What they didn’t like? Being rushed, being told the same ‘prescriptive’ answers – lose weight, stop smoking, get more exercise (without finding out what is important to them!). They didn’t like health care providers using big words, or failing to write what was being discussed down. They didn’t like being referred to someone else who might only look at one aspect of their health – ‘the back’, ‘my gut’, ‘my thyroid’. They hated waiting three months for an appointment only to have 10 minutes with a doctor who hadn’t read their notes.
Participants were aware that they know more about their response to certain medications, procedures or situations than their health care provider. They may have gone through certain procedures 6, 7, or 8 times, and know what happens – but feel unheard when a health care provider over-rules and continues without taking the time to understand why the person wants something done in a certain way.
Sadly, some of the participants were so fed up with their interactions that they said they ‘switch off’, and although they may take someone else with them, they are really going along for the ride without questioning or understanding the rationale for certain procedures. And then they don’t follow up on those recommendations…and we may wonder why…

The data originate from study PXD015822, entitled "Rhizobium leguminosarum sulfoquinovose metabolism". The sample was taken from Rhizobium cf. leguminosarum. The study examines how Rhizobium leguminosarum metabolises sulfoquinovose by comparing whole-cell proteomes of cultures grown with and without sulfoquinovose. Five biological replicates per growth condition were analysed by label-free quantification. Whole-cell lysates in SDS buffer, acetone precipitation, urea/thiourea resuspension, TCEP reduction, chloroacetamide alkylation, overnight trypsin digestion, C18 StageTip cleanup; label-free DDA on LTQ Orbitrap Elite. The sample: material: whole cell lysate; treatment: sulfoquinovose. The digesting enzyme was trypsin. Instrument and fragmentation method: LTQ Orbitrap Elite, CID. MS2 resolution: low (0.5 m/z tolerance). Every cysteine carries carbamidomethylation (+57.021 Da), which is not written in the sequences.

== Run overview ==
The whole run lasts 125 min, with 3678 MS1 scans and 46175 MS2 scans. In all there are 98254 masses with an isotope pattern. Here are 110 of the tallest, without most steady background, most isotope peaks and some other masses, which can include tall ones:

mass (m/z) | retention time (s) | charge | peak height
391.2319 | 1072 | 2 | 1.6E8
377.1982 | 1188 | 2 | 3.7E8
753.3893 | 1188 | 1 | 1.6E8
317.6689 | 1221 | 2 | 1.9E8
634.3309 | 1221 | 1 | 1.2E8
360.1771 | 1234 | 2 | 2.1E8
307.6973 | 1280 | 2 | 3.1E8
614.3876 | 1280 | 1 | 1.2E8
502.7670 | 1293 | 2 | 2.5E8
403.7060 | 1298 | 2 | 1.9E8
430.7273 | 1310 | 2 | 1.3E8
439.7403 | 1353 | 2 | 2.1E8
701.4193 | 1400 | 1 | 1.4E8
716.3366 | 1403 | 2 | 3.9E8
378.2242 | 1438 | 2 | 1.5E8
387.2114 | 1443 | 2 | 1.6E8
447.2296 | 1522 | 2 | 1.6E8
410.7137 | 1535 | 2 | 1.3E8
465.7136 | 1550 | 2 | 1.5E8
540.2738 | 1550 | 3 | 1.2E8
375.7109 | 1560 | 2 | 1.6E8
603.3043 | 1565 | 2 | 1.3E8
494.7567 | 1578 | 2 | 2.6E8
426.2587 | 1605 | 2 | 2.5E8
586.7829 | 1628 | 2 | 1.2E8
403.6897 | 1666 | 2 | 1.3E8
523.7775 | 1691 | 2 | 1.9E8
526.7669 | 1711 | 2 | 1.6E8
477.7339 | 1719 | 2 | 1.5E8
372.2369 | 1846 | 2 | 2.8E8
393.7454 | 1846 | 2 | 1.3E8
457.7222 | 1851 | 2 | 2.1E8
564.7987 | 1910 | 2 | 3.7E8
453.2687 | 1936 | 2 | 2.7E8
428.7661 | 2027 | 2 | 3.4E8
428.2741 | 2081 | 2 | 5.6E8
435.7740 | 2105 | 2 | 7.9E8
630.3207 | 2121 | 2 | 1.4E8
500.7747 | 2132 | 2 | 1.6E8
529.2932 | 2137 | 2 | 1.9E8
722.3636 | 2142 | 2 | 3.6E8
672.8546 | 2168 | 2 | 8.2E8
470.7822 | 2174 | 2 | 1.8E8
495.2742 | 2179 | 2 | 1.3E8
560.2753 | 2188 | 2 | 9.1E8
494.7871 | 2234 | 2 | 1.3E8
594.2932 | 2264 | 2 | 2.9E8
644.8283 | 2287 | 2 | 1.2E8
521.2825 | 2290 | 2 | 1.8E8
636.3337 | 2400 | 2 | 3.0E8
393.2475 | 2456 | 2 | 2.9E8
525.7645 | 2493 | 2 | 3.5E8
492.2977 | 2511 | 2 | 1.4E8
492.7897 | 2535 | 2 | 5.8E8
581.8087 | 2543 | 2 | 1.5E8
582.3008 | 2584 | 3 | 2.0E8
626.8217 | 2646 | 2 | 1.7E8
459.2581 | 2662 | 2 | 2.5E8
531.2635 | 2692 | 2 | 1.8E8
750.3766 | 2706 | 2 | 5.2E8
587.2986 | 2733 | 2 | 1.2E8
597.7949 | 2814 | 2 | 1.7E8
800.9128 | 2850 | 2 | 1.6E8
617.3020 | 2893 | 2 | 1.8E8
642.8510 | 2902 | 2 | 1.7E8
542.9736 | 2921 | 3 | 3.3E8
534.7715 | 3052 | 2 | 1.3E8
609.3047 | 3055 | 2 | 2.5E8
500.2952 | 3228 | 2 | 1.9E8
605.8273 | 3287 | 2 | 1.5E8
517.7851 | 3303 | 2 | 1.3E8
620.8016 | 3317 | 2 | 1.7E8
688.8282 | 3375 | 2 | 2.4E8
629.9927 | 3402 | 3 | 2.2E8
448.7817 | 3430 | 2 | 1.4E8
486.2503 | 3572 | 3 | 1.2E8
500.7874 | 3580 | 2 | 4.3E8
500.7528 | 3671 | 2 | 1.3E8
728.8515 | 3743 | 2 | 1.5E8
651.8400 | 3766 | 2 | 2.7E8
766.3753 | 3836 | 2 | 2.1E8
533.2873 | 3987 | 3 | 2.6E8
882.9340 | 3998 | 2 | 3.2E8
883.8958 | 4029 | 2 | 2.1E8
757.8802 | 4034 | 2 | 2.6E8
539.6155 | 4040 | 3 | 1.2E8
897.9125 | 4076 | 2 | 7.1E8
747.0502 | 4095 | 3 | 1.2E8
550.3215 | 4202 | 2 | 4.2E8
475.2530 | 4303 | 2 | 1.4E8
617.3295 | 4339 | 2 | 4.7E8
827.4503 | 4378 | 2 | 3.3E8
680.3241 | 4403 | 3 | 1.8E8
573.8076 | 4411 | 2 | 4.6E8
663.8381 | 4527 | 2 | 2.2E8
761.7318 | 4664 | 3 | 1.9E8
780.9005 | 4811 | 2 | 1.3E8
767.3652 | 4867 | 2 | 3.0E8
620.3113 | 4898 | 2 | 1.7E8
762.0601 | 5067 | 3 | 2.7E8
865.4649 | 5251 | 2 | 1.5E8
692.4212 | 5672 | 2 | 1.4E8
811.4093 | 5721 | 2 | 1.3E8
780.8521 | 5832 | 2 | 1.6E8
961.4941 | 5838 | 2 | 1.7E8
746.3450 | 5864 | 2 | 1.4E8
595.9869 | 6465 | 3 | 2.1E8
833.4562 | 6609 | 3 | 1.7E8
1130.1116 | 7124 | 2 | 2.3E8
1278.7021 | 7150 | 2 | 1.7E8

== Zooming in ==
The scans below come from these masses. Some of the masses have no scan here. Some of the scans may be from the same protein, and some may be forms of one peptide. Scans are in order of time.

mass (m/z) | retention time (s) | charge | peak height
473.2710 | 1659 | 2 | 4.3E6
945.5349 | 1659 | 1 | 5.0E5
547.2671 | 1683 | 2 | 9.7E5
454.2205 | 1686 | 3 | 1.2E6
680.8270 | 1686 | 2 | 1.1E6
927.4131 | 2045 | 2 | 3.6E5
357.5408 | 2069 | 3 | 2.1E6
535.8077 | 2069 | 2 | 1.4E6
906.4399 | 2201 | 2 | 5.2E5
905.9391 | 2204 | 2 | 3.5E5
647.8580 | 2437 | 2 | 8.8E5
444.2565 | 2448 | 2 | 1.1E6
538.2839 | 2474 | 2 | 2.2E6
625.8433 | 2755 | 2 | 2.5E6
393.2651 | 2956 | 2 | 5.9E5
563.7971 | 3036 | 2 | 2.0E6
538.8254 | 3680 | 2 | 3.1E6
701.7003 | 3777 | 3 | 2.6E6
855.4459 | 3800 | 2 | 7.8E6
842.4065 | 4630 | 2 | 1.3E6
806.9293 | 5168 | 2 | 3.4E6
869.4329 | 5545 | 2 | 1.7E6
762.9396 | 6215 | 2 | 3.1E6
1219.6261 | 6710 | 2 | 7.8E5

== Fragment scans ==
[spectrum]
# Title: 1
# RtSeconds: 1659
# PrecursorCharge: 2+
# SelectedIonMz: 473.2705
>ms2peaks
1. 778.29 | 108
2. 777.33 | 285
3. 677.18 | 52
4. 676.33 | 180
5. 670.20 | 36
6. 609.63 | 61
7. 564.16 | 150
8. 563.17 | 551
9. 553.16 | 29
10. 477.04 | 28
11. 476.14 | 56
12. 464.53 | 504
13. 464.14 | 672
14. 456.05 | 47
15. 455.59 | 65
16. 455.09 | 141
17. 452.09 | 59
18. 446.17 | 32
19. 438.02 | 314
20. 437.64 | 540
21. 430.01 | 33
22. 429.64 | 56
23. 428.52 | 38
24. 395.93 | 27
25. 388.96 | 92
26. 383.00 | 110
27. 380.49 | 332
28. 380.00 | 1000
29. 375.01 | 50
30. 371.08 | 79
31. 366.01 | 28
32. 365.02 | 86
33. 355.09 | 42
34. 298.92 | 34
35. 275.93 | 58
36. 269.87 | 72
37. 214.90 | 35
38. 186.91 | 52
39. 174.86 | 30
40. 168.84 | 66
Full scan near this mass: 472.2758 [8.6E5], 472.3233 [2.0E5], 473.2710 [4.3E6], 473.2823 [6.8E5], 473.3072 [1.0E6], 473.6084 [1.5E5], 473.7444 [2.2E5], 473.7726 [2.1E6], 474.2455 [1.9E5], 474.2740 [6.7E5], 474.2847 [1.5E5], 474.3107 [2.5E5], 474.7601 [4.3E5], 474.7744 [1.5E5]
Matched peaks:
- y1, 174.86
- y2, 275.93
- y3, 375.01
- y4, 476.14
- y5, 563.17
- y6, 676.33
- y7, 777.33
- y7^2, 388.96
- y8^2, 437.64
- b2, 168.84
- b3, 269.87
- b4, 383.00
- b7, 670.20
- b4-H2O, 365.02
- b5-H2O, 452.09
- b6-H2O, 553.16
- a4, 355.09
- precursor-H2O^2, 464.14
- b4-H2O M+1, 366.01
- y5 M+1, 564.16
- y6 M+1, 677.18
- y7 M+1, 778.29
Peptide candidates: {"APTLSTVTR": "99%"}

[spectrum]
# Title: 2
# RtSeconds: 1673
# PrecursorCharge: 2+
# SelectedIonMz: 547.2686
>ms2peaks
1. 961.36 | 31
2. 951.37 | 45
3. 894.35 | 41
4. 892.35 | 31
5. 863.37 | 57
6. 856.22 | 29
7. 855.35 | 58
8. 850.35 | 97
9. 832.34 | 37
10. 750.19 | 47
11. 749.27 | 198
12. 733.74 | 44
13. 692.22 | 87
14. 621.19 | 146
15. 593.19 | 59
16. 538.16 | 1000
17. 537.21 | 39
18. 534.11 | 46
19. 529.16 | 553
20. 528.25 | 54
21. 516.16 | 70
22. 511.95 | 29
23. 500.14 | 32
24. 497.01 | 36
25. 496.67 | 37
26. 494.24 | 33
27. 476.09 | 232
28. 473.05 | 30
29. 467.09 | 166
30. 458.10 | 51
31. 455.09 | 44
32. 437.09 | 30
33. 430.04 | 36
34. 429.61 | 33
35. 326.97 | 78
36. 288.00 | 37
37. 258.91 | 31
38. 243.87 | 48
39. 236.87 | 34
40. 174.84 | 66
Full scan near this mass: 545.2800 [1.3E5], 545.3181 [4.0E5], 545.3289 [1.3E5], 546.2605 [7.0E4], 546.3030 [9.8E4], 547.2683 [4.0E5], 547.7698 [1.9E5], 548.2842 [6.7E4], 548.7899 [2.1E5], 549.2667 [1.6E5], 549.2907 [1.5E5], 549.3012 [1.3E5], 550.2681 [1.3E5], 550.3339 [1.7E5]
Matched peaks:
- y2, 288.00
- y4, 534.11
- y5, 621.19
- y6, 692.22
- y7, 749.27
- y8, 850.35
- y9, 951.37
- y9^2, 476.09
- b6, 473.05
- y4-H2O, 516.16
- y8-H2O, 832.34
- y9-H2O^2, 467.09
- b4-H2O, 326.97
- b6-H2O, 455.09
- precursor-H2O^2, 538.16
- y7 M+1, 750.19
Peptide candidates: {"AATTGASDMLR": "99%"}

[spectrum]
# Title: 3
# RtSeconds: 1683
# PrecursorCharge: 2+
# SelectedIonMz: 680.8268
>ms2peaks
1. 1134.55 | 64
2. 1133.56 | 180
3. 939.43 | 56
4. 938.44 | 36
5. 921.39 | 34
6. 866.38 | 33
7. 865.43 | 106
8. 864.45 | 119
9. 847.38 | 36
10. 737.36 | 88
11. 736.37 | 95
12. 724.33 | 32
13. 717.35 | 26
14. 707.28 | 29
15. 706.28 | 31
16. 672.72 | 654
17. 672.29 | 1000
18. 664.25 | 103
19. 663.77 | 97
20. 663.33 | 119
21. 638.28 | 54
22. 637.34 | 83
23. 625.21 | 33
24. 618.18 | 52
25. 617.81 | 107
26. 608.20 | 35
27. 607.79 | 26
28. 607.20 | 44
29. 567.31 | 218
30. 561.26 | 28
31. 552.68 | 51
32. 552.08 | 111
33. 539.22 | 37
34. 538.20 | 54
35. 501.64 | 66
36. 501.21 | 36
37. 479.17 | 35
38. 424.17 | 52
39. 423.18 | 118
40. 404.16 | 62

We talked about ways to make the most of their relationships with health care providers – after all, with any chronic health problem, they are going to be spending time within the health care system, and it’s their health they’re managing. This concept is called health literacy, and it’s important.
Health literacy is
– a complex group of reading, listening, analytical, and decision-making skills, and
– the ability to apply these skills to health situations (Health Navigator)